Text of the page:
“We have not yet been introduced,” I replied.

  “You cannot be serious; everyone has assembled today solely to steal a glimpse of him. Surely, our town’s most desired daughter, ‘Victoria’, is not somewhat curious to know what all the excitement is about?”

  “Charlotte, I assure you that Charles Barton will be conceited and unintelligent. It would do him the world of good if we did not provide him with any additional attention.”

  “What about his companion, Jonathon Bates, or will you harshly judge him also without any evidence to support your claims?” she said as she played with the hem of her cream lace sleeve, a clear indication that she was uncomfortable with her tone towards me.

  “Charlotte, forgive me if I have displeased you. Come, introduce me to Charles Barton and his companion and I pledge to set aside my opinion until I have met them,” I joked, placing my hand out for her to take.

  Unlike her older sisters, Charlotte could in no way be upset with any person for more than a moment; it was not in her nature and neither was considering ill of anyone. On the other hand, I would judge and would judge hastily. Sometimes I feel unworthy of her friendship, but she is all I have. With no brothers or sisters and a mother that is unapproachable, I needed Charlotte and I know she also needed me.

  As we started to make our way to the garden, we found our path blocked by Charlotte’s eldest sister, Emma. She was too tall, too skinny and unpleasing to the eye. At 23, with no prospect of a proposal in sight, she was struggling to conceal her extreme anxiety.

  “Good morning, Victoria.”

  “Good morning, Emma.”

  “It’s dreadfully chilly outside, Charlotte; I fear you may catch a cold. Maybe you should stay inside with Victoria,” she announced in her dull tone.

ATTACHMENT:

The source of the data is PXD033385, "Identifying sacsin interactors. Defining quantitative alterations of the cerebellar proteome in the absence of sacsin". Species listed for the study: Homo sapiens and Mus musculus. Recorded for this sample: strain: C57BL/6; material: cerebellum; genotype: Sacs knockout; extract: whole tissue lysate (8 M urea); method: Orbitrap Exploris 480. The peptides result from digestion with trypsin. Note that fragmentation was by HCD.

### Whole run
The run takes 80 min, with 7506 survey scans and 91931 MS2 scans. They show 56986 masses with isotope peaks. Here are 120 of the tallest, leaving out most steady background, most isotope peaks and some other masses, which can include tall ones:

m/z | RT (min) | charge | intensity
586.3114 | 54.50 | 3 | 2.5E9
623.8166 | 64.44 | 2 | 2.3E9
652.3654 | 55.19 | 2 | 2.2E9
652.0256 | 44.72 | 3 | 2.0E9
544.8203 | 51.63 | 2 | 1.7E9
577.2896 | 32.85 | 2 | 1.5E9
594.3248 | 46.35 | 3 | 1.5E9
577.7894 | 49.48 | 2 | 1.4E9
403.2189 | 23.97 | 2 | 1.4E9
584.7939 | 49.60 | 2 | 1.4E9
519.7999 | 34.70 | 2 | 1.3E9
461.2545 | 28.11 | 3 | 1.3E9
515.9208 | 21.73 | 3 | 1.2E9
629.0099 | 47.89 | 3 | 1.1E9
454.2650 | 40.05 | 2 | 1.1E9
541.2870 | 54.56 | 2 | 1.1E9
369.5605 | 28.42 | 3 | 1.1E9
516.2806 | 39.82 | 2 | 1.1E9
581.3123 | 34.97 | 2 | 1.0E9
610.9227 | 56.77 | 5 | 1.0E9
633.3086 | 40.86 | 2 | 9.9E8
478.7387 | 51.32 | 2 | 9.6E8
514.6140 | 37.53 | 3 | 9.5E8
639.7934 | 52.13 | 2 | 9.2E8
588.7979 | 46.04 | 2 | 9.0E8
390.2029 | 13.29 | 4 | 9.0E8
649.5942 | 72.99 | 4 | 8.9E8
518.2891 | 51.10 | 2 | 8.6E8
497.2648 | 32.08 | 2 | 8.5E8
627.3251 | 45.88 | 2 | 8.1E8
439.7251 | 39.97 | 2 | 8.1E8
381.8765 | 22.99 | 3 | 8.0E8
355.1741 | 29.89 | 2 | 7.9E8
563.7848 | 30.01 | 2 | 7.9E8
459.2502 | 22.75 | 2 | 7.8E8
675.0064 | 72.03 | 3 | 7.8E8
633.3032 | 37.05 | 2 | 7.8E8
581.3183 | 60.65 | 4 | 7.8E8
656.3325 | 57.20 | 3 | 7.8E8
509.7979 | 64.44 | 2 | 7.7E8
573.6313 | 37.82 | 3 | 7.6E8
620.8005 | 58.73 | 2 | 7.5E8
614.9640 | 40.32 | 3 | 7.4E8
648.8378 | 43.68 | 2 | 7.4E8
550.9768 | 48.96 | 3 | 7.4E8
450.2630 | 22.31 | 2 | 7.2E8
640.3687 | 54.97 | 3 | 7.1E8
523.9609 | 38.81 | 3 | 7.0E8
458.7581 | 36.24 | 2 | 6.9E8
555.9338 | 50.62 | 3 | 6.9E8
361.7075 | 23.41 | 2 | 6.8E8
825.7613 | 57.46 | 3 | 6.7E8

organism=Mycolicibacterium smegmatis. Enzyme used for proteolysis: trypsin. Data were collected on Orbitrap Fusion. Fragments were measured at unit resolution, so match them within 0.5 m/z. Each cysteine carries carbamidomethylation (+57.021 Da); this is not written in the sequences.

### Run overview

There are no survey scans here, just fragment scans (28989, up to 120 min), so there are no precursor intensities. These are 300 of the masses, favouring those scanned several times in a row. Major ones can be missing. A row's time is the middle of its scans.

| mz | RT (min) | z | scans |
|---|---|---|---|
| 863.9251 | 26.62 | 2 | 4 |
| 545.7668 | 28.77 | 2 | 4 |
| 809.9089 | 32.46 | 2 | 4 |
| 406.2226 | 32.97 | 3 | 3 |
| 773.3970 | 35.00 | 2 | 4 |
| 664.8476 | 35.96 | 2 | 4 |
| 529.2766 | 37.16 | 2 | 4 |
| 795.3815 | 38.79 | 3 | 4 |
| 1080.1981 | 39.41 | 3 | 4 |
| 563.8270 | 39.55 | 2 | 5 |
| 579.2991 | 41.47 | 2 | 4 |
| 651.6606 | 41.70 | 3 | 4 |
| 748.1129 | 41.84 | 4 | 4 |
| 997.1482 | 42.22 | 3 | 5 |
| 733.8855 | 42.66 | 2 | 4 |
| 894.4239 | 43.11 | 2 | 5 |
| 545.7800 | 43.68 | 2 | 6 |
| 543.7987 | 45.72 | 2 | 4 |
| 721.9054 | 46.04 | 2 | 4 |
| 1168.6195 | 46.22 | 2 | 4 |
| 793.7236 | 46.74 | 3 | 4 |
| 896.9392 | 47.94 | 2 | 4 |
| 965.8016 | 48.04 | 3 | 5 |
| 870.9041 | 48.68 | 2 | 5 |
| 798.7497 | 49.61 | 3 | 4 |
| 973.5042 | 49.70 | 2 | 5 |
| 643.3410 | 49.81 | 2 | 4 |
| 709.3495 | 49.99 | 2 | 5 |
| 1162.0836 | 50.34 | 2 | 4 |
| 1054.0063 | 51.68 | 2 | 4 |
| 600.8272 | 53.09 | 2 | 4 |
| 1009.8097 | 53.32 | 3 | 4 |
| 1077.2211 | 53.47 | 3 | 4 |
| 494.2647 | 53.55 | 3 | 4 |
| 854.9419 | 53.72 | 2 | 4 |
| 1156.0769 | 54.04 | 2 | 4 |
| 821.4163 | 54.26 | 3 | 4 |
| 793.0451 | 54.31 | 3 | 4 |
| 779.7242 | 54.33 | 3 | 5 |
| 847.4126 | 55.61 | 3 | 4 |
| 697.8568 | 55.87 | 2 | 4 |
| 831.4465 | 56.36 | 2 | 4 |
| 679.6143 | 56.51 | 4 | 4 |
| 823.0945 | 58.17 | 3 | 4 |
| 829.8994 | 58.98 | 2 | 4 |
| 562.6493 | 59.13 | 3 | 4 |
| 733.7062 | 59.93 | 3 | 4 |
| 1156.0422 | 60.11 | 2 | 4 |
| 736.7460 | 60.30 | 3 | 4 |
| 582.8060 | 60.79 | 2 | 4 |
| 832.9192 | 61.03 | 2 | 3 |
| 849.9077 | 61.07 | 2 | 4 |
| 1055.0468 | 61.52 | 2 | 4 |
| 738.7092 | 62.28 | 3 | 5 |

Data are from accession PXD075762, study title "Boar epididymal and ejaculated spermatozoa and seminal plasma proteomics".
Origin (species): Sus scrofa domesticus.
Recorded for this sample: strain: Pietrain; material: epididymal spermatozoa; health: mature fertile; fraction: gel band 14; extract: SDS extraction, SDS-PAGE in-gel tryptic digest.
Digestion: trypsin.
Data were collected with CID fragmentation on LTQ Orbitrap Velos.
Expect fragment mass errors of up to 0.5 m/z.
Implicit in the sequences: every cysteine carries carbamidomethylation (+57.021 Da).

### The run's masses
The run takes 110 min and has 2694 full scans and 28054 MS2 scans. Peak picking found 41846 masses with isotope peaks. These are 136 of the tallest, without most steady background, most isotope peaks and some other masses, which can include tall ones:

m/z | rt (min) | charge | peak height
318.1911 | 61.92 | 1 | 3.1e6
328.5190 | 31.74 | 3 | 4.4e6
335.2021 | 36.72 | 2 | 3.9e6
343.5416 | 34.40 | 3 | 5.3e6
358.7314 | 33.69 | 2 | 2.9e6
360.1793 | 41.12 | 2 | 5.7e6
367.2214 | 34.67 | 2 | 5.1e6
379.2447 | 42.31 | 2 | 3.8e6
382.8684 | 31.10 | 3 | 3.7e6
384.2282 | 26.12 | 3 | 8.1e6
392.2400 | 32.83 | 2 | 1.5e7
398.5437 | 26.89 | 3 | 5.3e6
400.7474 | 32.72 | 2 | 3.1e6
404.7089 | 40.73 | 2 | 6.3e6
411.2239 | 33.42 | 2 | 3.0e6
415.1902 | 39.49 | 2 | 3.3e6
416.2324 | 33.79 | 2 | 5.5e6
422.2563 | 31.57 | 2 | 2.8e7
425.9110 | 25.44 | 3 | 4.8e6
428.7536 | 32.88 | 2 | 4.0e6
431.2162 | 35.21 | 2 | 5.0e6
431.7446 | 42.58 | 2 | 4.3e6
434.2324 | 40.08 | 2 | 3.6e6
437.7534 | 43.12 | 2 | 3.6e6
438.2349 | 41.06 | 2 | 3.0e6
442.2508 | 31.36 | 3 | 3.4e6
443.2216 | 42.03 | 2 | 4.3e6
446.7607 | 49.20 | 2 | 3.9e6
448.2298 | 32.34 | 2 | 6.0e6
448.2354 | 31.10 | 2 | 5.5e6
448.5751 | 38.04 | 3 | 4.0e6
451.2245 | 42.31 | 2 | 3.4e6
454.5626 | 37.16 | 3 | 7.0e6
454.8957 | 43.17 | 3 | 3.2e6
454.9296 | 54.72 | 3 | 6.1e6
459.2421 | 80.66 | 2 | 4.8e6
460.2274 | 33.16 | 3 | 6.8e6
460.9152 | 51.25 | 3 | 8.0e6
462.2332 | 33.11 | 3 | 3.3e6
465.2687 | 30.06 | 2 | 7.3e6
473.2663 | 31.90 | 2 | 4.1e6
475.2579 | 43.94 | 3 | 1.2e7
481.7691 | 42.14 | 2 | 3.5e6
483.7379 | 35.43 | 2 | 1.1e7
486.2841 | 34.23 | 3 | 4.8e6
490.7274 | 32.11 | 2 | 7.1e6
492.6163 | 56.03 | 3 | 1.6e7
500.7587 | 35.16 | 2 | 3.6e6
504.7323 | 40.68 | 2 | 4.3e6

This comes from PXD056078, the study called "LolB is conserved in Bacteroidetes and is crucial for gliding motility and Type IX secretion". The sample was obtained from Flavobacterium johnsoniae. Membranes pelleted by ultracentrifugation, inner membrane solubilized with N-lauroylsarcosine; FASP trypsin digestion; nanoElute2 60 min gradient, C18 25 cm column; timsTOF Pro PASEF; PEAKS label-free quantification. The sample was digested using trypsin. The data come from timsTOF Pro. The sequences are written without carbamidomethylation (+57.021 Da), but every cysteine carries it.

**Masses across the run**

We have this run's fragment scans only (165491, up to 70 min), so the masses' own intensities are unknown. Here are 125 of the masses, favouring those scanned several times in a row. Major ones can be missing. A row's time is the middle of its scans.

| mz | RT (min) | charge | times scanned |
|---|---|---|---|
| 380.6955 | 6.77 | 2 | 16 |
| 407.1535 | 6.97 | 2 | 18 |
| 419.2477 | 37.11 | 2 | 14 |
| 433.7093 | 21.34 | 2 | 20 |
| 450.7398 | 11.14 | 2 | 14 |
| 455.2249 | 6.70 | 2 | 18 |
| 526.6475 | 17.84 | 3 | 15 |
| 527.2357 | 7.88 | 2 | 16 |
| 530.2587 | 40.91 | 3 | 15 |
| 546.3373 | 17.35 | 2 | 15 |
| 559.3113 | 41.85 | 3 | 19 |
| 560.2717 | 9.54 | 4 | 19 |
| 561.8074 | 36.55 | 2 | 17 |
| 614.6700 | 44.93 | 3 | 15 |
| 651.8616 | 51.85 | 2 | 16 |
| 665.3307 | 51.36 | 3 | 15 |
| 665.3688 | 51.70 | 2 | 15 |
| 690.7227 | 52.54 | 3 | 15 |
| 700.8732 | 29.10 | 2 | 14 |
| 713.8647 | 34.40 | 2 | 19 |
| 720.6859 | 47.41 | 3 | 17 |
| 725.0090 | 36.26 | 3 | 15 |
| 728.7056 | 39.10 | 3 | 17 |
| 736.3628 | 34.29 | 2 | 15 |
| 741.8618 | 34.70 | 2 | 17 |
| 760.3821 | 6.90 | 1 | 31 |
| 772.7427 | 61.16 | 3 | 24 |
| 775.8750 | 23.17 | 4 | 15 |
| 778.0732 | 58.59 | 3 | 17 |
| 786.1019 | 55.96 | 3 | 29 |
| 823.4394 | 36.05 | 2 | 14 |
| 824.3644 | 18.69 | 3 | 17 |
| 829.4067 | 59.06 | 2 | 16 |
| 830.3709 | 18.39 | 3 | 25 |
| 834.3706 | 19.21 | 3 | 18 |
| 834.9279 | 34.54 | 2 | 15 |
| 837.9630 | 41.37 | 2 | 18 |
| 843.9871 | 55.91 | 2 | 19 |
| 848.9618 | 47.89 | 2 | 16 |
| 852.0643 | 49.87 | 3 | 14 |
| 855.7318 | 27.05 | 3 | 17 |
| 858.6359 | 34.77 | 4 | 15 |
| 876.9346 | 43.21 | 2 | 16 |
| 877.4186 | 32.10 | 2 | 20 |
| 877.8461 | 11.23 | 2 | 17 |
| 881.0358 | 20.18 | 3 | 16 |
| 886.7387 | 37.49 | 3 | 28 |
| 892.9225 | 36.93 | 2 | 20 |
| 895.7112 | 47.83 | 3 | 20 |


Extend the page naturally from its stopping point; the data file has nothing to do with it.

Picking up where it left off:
“No … Victoria has not yet been introduced to Charles Barton and Jonathon Bates,” Charlotte mumbled, slightly uncertain.

  “Oh Emma, you agonise over too many things. Charlotte and I will be perfectly fine. However, if you believe the temperature is too cold, maybe you ought to settle indoors for awhile,” I smiled naively, holding on to Charlotte’s arm as we continued our way to the garden.

  As we enjoyed our drinks in the cool breeze, I noticed Charlotte scouting for the new additions to our town. I was curious to see what she planned to do when she found them; surely she couldn’t possibly do the introductions herself.

  “I am going to go ahead and see if I can find Charles Barton and his companion,” Charlotte excitedly announced.

  “Charlotte, please. Can it not wait?” I protested. But to no avail; she had set off in her search. That was out of character for Charlotte.

  While I continued to leisurely stroll through the garden, admiring the beautifully coloured spring flowers, my eyes accidently caught my mother’s, who was still clearly quite wounded about my causing her to arrive late and, I am certain, was still struggling to settle in with the crowd. So, in my cowardly attempt to avoid her unwanted attention, I turned away swiftly. Swiftly was a dreadful idea, as my glass of red punch, which I might add had been immensely enjoyable, was now travelling out of the glass in my hand. I closed my eyes like a child, not wanting to know the outcome of my poor actions.

  “Will you not open your eyes to see where your drink has found itself?” A gentleman’s voice whispered close to my ear; so close that an unexpected shiver moved through my body.

  His voice was foreign to me. Intrigued I slowly opened my eyes in an attempt to reclaim my dignity. Discomfited by my poor actions I did what any fine English woman would do, I shifted the blame.